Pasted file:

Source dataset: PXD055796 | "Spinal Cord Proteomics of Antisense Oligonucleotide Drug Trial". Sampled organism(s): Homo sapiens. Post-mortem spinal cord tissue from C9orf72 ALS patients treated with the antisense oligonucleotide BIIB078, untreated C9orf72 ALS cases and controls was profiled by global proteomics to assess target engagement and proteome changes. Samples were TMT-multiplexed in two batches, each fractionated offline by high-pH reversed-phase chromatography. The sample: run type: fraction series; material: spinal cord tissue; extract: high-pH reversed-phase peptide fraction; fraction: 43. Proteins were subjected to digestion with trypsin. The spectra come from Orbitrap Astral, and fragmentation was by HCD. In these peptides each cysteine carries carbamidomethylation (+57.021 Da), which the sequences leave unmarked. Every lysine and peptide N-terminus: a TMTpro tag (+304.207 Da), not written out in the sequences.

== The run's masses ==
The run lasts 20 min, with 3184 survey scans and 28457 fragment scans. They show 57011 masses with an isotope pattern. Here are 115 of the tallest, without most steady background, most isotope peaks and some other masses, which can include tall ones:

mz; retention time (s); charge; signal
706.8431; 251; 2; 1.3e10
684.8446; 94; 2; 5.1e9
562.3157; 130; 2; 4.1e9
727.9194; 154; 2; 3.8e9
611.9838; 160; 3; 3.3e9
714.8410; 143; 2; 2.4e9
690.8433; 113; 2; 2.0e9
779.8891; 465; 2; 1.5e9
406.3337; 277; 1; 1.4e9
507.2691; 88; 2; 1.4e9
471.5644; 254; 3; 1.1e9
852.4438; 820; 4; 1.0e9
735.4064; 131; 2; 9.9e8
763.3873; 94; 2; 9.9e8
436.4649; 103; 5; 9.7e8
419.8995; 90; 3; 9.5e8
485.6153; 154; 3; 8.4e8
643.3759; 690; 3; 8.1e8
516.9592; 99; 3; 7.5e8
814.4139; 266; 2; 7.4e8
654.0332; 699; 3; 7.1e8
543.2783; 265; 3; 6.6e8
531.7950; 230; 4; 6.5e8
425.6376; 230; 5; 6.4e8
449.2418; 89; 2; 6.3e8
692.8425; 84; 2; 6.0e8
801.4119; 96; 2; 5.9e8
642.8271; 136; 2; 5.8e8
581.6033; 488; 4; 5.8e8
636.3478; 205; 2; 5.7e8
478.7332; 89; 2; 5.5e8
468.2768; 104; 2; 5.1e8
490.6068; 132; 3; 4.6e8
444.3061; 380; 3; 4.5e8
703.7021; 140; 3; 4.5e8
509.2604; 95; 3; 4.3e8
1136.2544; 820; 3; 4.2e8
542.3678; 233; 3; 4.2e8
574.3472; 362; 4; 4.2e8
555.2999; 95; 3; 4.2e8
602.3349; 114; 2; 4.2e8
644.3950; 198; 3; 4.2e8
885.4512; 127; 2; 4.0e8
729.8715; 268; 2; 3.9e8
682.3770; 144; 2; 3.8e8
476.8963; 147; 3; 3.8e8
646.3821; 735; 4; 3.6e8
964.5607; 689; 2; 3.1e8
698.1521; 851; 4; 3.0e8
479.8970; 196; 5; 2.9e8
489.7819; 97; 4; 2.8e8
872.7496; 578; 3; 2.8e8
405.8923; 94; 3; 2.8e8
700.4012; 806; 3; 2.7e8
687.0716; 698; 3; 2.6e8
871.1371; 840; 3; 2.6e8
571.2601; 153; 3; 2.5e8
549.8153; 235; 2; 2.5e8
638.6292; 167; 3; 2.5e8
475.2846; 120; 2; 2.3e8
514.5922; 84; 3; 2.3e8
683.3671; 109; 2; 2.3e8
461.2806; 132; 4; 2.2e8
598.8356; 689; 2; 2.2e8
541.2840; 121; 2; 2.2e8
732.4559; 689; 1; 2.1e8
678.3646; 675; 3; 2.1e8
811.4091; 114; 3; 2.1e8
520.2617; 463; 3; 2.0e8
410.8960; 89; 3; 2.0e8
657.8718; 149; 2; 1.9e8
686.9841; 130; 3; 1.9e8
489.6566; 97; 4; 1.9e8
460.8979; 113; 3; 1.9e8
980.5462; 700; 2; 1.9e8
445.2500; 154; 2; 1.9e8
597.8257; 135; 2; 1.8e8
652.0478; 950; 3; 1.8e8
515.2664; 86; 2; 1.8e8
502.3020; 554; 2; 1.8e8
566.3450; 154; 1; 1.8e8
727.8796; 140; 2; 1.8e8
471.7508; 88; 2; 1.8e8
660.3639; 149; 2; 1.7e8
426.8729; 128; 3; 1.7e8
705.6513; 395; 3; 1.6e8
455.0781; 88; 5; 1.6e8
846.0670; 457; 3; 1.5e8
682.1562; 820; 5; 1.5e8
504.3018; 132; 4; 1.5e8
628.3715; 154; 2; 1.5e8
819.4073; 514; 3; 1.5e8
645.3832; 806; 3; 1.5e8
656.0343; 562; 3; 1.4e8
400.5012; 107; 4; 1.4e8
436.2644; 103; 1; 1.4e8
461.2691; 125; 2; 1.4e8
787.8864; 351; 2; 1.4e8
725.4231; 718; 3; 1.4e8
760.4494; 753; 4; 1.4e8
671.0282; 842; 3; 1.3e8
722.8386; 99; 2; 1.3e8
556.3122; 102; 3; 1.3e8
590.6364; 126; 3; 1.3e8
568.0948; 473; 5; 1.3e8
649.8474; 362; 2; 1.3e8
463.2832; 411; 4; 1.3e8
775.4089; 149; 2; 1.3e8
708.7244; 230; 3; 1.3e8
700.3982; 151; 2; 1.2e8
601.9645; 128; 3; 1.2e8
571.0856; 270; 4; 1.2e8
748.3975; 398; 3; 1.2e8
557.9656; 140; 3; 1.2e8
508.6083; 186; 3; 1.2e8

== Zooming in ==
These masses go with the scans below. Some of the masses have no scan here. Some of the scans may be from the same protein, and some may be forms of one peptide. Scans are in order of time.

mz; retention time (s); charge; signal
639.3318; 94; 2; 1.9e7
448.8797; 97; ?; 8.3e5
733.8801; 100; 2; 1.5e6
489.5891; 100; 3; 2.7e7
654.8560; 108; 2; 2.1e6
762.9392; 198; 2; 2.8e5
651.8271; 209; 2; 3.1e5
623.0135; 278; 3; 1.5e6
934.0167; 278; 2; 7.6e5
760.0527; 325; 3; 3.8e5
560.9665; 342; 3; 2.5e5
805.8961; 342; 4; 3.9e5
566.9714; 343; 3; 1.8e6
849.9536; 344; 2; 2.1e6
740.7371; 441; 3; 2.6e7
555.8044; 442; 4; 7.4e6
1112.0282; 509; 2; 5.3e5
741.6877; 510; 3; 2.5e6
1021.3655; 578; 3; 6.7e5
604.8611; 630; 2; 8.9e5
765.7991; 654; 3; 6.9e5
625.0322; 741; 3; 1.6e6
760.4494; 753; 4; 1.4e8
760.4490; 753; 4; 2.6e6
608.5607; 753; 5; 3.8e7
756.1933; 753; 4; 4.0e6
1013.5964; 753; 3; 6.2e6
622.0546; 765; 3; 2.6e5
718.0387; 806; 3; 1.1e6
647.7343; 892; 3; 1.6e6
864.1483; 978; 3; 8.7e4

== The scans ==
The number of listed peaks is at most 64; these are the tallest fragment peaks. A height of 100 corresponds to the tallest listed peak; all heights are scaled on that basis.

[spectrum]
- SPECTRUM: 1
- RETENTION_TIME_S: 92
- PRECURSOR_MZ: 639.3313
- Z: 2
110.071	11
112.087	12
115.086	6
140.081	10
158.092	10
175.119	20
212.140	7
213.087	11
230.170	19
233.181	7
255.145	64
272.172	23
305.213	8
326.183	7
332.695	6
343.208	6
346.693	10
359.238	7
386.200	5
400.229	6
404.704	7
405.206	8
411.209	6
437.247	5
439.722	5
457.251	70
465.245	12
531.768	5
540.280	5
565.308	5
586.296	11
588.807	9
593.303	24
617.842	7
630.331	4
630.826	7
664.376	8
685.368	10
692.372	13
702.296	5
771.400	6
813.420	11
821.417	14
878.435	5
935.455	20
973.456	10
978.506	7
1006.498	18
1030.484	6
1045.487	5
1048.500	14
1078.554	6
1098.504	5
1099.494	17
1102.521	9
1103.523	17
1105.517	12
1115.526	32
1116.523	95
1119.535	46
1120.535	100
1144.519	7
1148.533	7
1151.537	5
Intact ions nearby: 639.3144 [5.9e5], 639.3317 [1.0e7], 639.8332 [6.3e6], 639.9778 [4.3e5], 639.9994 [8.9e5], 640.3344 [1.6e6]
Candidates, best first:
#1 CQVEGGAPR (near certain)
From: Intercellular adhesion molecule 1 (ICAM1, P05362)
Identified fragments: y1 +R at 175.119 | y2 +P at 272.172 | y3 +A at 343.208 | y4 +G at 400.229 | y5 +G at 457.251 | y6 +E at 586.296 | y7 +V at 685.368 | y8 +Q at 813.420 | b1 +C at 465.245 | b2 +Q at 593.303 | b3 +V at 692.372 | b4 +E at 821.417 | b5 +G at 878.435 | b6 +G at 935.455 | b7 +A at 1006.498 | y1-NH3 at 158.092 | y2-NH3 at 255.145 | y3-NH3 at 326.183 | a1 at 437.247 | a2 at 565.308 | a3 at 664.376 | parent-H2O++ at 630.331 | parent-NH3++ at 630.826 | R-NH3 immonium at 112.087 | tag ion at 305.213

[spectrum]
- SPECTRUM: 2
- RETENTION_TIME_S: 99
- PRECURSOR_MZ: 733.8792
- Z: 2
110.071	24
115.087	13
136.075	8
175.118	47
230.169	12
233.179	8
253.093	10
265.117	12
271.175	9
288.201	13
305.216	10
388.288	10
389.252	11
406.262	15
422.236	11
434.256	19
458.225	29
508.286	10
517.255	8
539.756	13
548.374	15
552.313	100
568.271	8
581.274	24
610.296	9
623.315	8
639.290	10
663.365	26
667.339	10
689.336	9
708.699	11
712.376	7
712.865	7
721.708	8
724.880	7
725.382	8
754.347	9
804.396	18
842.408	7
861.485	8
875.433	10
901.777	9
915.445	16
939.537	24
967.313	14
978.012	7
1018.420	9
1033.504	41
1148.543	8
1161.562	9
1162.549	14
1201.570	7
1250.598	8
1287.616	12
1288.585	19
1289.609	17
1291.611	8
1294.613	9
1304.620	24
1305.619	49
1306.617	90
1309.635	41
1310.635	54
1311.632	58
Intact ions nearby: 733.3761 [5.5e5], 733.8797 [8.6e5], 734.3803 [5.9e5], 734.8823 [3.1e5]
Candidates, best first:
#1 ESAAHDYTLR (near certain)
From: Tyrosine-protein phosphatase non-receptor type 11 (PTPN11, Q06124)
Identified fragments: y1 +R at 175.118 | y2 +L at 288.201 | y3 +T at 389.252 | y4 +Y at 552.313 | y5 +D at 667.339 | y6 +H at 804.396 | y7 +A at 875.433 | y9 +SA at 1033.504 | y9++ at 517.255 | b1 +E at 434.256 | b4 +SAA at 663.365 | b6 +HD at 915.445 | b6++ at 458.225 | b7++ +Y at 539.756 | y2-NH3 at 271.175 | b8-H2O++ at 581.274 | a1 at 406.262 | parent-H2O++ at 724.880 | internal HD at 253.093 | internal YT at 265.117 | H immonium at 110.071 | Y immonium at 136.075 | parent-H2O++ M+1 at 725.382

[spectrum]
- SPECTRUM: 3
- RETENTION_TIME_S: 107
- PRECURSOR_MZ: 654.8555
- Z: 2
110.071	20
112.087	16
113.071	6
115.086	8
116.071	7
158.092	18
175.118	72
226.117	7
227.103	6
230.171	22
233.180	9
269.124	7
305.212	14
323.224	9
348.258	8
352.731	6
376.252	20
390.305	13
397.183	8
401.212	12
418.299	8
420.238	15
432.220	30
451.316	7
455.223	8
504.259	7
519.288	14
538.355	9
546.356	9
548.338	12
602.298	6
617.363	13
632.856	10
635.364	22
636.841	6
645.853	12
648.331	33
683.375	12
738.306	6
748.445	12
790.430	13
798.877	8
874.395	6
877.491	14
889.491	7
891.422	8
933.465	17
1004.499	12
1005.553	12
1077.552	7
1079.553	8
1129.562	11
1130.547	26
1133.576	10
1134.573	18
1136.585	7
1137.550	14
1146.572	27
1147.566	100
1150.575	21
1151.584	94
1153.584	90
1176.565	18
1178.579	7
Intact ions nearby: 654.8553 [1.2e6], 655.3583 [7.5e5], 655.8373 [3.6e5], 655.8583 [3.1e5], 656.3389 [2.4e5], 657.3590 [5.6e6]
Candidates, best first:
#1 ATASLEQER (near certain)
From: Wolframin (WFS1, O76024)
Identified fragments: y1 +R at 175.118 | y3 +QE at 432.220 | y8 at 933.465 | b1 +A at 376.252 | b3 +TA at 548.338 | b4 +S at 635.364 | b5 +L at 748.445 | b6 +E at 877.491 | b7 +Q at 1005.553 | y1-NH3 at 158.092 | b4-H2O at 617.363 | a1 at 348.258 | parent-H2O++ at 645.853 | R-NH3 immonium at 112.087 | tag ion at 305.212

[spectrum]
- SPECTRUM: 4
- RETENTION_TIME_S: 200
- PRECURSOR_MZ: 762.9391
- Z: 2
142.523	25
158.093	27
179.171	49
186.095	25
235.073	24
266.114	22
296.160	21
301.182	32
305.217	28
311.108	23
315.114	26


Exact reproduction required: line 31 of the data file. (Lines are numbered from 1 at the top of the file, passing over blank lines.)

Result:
801.4119; 96; 2; 5.9e8